Over the past few months, the debate about BREXIT has been fever pitch both around the dinner table and across our industry events. Well finally the day has arrived and I awoke to a cocktail of emotions as the reality of stepping into the unknown starts to sink in.
Already we are feeling the economic implications with a slump in the value of the pound and S&P saying that our AAA rating is untenable. Mr Cameron also gave an emotional speech to say he was stepping aside, but to whom… the line behind him does not fill me with confidence. But is this just a blip while we push the reset button, and if so how long will it last?
As I slurp on my coffee and take a deep breath, as an ‘inny’ I wanted to reflect on this tumultuous moment in our history and summarise the feelings I felt.
Listening to Radio 4 this morning and Nigel Farage’s comments before the counting started last night, I think even the leave camp believed this would actually happen. Faced with an economic dip; employment and political uncertainty; a leadership bubble; and a Scottish referendum it is difficult to know what the ramifications will be… good and bad.
What this referendum has done is shine a light on how marginalised our great nation has become. At the risk of being too blunt, there are four groups within the leave camp I wanted to touch upon:
- Poorer communities and the working class – As the fifth strongest economy in the world I am truly saddened that as a nation we have let this marginalisation happen. I can understand why a lot of the fear rhetoric – particularly around immigration – rings so true here. And yet we have seen this coming for years and have done nothing to bridge the gap. We only have ourselves to blame and now need to work together to build a better country we can all prosper from.
- The baby boomers – It is difficult to know who but as the chart below demonstrates, there was certainly a ground swell of support amongst the Millennials and generation X-ers to remain. So why would a generation who have never had it so good economically; sitting on healthy pension pots; benefiting from soaring property prices – the list goes on – want to leave? What legacy will this generation leave? The history books will have the final say – will they be thanked for being brave and showing us the way, or will they be forever remembered as bringing this country to its knees for future generations to pick up the mess?
- The legal community – It surprised me that most lawyers I know wanted to vote leave. If anyone understands the benefits of being able to set our own laws it must be the lawyers, so it is difficult argue against them. However the cynic in me can’t help but feel there is an element of self-interest here as surely there is a mountain of work coming their way with treaties and business contracts needing to be renegotiated/drafted.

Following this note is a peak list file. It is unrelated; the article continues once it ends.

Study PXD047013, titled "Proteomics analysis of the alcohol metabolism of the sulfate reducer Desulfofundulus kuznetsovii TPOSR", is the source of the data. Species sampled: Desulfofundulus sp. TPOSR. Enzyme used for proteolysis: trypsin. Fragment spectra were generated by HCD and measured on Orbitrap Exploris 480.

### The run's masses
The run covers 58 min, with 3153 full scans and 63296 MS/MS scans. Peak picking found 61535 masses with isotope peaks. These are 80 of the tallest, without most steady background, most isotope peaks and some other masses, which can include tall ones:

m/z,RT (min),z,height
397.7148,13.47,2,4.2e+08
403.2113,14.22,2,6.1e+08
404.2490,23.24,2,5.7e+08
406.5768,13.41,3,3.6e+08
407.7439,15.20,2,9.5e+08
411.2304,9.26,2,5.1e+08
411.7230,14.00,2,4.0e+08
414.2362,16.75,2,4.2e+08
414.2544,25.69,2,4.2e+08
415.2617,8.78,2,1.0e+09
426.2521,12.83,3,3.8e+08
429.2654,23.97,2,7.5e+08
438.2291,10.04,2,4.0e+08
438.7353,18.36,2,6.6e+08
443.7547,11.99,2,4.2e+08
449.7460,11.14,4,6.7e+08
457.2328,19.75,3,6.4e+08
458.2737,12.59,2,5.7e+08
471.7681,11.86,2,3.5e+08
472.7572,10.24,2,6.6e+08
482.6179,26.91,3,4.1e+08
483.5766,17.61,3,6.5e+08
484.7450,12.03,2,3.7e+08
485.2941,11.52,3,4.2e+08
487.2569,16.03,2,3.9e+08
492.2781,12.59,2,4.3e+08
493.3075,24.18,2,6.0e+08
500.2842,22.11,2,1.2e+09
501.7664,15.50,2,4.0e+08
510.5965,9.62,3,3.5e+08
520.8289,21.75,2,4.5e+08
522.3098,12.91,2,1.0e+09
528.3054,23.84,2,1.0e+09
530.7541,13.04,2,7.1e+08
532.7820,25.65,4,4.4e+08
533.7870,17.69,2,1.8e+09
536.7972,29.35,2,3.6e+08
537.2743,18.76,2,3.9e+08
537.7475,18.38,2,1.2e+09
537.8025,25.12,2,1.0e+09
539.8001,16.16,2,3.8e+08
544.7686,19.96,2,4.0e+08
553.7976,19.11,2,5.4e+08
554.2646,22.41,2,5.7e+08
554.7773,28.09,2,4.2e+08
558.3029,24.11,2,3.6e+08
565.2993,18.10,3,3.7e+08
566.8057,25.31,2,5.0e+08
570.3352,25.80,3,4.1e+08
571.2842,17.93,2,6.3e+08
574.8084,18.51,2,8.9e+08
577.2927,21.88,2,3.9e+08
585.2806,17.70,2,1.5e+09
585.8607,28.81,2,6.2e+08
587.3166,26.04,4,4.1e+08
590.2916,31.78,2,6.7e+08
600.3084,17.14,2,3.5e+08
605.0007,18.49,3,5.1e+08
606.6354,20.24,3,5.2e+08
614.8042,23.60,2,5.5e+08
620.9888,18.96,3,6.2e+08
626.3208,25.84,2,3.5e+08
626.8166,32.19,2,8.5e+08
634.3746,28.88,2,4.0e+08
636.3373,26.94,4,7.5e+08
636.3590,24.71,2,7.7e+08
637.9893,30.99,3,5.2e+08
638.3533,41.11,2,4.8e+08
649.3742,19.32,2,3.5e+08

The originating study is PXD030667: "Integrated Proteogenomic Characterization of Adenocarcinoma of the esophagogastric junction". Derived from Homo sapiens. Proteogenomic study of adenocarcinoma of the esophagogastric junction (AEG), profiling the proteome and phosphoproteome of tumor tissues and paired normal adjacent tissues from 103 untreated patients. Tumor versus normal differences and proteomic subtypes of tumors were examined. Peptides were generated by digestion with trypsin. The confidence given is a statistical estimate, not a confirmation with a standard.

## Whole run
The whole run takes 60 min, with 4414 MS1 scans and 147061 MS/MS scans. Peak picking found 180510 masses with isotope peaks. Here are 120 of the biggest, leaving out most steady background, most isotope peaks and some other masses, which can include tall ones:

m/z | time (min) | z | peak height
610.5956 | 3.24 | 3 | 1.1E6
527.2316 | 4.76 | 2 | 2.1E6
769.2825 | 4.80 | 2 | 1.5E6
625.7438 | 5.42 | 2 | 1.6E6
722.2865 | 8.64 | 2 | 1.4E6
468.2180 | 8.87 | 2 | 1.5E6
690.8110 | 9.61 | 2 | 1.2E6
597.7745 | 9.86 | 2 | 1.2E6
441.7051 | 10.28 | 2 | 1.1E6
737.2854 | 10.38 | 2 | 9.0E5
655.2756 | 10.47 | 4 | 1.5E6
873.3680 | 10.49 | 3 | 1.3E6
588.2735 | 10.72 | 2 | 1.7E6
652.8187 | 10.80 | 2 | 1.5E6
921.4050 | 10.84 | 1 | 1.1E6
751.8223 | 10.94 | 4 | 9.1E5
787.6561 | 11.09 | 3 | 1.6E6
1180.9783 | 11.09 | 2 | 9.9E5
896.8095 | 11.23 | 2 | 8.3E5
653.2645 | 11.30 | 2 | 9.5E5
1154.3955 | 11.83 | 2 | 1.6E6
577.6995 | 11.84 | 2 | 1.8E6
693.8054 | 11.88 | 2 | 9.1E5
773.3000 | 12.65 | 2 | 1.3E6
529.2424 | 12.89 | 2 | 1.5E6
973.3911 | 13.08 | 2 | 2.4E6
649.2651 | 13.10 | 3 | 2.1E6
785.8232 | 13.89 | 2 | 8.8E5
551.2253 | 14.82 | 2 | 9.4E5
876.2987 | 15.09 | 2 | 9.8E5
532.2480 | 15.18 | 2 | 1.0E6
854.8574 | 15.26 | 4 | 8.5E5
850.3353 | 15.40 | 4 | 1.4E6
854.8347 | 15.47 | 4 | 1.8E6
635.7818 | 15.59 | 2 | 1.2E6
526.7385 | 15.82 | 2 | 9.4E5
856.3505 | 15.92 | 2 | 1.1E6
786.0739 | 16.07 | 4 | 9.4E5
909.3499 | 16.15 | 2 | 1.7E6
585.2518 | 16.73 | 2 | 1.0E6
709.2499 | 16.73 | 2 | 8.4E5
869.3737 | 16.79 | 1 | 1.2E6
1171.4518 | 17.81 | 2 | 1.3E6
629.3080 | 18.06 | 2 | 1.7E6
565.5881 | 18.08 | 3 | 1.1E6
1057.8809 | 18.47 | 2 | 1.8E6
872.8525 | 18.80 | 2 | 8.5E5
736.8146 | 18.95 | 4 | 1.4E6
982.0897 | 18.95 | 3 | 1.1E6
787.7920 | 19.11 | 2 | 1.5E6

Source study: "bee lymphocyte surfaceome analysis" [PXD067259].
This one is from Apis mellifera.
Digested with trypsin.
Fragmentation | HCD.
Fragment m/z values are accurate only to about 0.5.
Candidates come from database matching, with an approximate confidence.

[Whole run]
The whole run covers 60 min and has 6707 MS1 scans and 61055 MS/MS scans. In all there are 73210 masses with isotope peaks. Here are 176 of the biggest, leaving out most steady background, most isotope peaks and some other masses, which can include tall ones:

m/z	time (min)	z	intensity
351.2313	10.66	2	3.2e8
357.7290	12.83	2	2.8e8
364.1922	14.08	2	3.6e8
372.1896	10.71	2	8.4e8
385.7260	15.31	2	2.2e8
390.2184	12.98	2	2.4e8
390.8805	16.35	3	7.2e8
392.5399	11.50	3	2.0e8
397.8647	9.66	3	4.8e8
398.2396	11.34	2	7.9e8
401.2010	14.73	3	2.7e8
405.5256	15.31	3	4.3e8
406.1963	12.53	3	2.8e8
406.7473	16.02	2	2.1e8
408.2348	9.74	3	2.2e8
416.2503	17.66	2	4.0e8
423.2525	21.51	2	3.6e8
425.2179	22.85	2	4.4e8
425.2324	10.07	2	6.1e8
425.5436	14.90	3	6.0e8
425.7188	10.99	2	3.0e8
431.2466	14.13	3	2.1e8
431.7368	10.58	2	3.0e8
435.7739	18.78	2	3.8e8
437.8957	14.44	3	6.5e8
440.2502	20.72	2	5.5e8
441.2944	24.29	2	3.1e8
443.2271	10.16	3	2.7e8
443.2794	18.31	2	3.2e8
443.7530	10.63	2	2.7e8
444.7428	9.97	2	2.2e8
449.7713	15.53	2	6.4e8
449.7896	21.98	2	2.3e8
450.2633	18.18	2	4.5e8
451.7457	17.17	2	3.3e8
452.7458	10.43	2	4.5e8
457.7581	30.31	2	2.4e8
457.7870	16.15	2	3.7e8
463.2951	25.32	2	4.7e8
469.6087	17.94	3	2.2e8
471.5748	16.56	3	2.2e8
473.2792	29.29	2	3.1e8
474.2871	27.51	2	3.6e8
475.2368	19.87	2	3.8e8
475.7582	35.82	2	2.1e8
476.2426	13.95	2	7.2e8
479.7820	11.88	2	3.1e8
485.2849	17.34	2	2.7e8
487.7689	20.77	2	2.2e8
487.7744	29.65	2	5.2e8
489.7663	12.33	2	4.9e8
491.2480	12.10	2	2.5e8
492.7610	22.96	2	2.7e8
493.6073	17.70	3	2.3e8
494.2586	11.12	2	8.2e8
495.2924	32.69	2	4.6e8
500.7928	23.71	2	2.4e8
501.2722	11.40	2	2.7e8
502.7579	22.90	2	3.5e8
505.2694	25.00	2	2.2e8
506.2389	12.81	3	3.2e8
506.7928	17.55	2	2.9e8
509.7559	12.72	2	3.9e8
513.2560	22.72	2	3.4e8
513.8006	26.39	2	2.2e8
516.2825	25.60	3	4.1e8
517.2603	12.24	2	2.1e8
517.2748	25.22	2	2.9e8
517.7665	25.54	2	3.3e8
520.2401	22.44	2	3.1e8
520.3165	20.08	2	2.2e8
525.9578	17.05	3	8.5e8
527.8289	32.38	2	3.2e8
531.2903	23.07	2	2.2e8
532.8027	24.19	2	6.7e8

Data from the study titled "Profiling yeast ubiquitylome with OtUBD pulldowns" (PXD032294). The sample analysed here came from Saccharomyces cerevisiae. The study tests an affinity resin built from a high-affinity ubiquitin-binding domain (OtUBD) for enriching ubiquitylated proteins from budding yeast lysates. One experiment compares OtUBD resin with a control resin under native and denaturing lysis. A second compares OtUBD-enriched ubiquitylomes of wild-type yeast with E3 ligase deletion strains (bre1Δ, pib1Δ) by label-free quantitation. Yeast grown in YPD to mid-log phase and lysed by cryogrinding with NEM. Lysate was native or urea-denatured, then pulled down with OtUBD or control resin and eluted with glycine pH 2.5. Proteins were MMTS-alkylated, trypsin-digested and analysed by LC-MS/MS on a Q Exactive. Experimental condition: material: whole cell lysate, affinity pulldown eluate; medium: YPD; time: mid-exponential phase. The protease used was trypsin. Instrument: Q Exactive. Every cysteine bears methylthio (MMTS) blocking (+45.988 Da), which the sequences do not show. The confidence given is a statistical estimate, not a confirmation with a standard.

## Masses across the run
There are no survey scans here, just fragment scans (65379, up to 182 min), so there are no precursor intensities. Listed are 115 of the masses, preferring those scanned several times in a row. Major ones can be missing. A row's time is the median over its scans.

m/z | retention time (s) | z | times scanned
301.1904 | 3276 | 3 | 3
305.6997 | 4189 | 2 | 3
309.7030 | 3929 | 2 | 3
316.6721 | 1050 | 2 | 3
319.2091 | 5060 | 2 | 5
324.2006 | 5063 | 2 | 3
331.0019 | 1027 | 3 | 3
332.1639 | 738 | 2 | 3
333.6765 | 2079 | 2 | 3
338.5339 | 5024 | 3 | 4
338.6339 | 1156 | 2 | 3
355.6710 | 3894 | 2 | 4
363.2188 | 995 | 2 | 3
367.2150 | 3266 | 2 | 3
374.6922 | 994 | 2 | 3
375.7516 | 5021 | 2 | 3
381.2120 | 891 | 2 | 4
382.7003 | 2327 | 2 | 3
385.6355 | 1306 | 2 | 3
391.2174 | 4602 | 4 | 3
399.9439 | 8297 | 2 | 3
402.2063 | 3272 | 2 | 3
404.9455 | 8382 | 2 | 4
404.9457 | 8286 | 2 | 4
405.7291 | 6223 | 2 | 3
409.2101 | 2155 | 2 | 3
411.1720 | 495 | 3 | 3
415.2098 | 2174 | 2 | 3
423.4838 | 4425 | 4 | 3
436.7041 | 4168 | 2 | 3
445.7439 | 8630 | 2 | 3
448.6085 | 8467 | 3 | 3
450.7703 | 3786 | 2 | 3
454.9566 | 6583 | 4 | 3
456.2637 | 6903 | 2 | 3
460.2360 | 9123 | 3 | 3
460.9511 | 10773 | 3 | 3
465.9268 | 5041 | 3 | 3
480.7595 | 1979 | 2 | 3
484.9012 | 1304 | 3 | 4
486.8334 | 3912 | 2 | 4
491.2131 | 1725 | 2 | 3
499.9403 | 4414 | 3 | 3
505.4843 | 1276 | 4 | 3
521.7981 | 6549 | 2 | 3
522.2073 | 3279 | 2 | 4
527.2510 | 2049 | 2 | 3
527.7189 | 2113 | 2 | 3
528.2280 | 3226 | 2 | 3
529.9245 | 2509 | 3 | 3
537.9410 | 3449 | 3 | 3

- The Gibraltarian 823 – 84% of Gibraltarians turned up to vote in the EU referendum. 19,322 checked the box to stay in the EU and 823 voted to leave. And it's the 823 that has intrigued Twitter. Many theorised that if the UK voted to leave the EU, the Spanish would demand for the return of Gibraltar. So most people expected that a sweeping majority would vote to remain with the European Union. And they did. But who were the 823 who voted out? Is this a case of turkeys voting for Christmas?
The rise of populist extremism is here is to stay and today was a clear vote against the establishment. But on a positive note, for the first time since I can remember the nation seem truly galvanised behind politics and long may it stay. There has been so much political lethargy over the years as people have lost trust in the system and felt increasingly disenfranchised. Perhaps this will be the awakening that reshapes the political landscape with an empowered Nation?
There will obviously be winners and losers out of this. However, what is done is done and we must look forward. The coming years will present both opportunities and threats. Here at Owen James, it is our job to make you aware of the threats so you can seize the opportunities.
The business ramifications will be huge within financial services whether you are looking at the UK as financial centre; investor sentiment; and employment and data implications. However, collectively we can prosper and we will seek to address this at A Meeting of Minds.
I am saddened how this will make us look on the international stage and these wounds will take a while to heal. Now is the time to pick ourselves up and find ways to work together to ensure we flourish and retain what makes this country so great… our inclusiveness; democracy; resilience; ingenuity; and not forgetting our qwirky ways of course.